Deep Water Scientific Drilling in Lake Malawi, Africa
A new deep water drilling system was developed and applied to recover deeply buried sediments for scientific analyses in one of the deep rift valley lakes of Africa—Malawi. This approach overcame the difficulty of maintaining position over a drill site in a remotely located, large, deep lake. Environmental conditions in Lake Malawi are similar to deep water marine settings and, as such, a marine approach was adopted for the Lake Malawi Drilling Project (LMDP). In February and March 2005, the modified pontoon, Viphya, successfully completed a scientific drilling expedition in Lake Malawi. This expedition recovered core at depths greater than 380 m below lake-floor in water depths as great as 600 m. The major refit of Viphya included installation of a moonpool, bridge, crew accommodations, mess, washroom, power system, dynamic positioning, and a drilling system. These major modifications required early pontoon surveys and naval architectural analyses and design work prior to their commencement. The expedition also used modified scientific coring tools with a marine geotechnical drilling rig for the first time, resulting in excellent core recovery and quality.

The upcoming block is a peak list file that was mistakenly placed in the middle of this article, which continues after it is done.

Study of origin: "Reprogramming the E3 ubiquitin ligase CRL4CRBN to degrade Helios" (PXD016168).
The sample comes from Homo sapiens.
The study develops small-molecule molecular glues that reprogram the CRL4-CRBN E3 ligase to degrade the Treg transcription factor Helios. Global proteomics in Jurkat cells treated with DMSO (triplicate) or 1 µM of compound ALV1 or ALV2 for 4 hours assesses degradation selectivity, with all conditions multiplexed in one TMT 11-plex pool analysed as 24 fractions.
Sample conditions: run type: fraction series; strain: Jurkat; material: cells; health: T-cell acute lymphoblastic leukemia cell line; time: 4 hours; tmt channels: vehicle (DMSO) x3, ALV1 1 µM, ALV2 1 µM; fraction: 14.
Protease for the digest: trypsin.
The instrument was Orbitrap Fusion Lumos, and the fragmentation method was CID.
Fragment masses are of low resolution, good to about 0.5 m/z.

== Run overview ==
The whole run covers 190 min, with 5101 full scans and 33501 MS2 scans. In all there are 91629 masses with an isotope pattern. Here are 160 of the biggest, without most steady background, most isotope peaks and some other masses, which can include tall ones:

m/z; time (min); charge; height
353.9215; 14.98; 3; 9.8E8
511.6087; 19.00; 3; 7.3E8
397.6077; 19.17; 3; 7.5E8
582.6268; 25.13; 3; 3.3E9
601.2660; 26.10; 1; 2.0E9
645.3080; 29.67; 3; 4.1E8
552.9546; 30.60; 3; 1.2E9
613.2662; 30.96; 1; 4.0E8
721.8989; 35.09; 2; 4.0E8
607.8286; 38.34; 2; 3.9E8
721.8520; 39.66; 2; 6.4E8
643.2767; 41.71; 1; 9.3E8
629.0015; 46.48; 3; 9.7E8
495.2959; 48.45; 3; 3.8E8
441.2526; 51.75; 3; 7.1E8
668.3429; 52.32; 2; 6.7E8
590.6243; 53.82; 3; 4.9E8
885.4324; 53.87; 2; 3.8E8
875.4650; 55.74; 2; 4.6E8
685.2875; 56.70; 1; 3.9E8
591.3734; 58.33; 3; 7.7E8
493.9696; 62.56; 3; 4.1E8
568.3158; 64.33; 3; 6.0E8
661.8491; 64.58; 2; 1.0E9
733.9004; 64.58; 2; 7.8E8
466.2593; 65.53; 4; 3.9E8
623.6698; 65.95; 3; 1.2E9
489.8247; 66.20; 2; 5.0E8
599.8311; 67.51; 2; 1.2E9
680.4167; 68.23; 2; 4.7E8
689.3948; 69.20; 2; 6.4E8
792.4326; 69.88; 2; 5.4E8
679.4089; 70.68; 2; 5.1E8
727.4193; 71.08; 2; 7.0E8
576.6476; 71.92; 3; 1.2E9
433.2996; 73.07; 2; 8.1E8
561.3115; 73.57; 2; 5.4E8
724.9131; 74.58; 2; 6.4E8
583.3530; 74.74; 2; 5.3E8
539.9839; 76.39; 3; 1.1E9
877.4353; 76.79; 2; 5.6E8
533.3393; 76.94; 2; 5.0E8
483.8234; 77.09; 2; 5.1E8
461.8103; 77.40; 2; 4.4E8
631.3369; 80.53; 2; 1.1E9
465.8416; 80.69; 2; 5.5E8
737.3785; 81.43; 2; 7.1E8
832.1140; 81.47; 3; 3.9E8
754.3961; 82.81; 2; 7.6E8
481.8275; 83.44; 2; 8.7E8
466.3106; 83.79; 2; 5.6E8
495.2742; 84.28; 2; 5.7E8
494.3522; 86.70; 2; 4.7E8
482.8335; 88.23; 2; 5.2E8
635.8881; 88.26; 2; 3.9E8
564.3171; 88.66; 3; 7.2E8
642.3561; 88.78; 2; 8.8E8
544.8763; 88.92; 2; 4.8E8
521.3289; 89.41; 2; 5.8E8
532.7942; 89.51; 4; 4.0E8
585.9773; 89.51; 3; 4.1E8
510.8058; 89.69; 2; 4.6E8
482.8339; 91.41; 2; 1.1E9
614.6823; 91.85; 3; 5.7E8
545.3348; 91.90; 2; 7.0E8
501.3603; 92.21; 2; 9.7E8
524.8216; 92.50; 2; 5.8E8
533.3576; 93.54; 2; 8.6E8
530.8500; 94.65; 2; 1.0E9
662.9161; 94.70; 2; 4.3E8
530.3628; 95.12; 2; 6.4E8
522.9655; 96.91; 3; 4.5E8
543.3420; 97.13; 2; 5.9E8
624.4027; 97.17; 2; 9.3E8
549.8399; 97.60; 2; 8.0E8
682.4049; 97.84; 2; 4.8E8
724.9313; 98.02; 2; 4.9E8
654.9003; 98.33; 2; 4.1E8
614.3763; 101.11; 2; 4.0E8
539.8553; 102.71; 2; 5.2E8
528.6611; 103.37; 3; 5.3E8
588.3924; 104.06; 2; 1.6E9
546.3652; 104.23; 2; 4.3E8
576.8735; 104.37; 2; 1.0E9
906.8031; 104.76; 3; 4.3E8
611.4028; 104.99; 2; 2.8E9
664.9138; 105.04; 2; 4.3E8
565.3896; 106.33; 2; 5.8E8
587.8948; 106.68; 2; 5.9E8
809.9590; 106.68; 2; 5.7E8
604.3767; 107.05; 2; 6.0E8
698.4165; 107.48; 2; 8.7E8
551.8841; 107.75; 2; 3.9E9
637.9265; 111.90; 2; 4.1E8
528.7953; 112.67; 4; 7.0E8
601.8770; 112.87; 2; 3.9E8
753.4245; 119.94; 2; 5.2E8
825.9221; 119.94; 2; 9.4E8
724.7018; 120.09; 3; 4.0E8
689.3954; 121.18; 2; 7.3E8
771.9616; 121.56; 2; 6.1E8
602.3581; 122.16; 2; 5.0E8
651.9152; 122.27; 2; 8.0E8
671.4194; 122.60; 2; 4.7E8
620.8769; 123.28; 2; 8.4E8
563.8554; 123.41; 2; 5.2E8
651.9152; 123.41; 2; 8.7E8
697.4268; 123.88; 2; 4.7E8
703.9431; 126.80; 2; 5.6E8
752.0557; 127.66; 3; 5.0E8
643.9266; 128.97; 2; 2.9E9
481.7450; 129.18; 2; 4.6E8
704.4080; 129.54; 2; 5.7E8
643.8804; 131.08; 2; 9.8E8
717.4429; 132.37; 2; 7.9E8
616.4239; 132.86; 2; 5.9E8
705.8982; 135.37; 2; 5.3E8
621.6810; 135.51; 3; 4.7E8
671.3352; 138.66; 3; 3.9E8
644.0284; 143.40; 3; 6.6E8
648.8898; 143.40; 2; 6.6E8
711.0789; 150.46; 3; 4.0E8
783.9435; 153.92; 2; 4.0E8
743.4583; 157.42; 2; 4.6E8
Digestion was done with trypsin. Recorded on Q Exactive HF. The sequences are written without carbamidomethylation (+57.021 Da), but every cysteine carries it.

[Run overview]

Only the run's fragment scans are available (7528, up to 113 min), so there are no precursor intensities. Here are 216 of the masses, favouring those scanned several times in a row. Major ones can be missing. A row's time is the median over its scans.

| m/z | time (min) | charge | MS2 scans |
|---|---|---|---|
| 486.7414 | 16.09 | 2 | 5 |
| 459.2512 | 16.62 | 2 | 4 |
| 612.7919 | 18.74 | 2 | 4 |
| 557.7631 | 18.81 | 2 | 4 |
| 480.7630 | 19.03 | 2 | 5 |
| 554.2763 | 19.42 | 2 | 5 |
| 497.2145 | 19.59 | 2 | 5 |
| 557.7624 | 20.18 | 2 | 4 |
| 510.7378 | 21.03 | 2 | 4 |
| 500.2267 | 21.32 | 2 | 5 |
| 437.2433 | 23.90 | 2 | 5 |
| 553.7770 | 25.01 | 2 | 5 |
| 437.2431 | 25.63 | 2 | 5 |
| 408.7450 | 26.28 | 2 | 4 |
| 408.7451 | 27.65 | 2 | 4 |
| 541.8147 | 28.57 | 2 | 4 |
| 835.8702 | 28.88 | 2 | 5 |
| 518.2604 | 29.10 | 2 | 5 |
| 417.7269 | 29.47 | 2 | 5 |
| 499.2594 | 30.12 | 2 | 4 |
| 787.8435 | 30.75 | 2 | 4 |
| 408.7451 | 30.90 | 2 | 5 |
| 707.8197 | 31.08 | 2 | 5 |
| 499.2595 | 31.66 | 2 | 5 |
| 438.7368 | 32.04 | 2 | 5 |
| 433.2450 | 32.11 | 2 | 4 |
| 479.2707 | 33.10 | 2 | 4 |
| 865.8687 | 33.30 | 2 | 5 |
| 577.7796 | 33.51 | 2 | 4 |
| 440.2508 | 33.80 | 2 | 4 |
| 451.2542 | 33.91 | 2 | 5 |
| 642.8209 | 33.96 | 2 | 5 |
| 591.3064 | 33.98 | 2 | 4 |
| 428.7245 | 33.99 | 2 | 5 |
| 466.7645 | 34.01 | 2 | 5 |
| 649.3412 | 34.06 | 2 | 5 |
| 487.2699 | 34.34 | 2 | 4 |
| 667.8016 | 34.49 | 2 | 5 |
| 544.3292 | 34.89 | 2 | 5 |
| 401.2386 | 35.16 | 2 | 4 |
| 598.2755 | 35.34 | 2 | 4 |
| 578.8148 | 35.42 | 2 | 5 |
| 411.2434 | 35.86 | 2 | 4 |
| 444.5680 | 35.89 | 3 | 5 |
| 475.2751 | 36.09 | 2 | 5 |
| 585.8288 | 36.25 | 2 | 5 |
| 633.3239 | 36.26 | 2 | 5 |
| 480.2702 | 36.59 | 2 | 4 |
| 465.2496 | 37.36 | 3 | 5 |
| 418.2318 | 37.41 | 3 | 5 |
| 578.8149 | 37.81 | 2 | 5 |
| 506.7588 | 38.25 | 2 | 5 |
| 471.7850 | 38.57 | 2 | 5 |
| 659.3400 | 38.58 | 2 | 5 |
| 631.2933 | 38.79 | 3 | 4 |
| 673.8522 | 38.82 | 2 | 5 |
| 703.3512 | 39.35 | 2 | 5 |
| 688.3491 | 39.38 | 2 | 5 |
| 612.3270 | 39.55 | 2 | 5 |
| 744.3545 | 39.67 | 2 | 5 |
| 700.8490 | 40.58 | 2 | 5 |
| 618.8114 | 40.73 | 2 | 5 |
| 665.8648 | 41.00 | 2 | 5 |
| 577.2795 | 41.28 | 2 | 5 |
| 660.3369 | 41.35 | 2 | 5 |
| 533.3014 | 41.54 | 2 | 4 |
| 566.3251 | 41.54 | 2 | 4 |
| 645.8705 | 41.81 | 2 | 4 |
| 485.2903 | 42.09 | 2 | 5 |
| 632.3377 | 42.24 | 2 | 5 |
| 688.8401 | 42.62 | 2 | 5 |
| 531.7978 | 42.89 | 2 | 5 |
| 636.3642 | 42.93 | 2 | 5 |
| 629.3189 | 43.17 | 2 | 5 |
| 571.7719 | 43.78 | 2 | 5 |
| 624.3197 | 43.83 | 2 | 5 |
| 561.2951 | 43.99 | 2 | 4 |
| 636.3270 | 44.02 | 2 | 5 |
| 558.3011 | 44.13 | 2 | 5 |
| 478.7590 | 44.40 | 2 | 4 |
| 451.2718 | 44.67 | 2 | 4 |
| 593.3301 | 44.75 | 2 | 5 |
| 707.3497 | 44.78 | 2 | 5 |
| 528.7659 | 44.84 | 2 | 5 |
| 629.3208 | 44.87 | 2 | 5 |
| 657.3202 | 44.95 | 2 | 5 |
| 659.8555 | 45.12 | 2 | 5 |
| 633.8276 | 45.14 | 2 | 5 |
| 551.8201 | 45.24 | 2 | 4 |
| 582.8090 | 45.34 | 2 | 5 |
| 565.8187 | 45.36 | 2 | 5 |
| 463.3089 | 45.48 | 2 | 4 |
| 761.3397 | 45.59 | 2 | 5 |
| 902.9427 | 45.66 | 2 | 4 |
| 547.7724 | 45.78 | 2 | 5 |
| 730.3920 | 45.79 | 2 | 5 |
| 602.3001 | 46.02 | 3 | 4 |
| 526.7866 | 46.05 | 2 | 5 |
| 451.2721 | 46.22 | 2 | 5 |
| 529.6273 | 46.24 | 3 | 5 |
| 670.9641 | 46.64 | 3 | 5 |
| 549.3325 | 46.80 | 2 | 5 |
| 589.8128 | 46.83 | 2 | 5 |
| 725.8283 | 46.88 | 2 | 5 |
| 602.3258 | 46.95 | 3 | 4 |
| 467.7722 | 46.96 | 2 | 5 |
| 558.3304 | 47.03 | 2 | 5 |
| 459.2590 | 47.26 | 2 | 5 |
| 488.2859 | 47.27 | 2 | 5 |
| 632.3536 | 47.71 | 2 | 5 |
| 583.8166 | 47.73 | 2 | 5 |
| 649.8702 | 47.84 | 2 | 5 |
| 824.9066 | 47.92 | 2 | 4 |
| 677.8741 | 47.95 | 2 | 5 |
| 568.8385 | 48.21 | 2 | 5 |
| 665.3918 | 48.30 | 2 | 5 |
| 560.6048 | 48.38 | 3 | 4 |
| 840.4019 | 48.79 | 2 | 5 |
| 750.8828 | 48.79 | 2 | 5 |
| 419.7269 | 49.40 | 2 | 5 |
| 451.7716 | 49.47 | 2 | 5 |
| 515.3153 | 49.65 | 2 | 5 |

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Document Type: Research Article
Publication date: 2006-03-01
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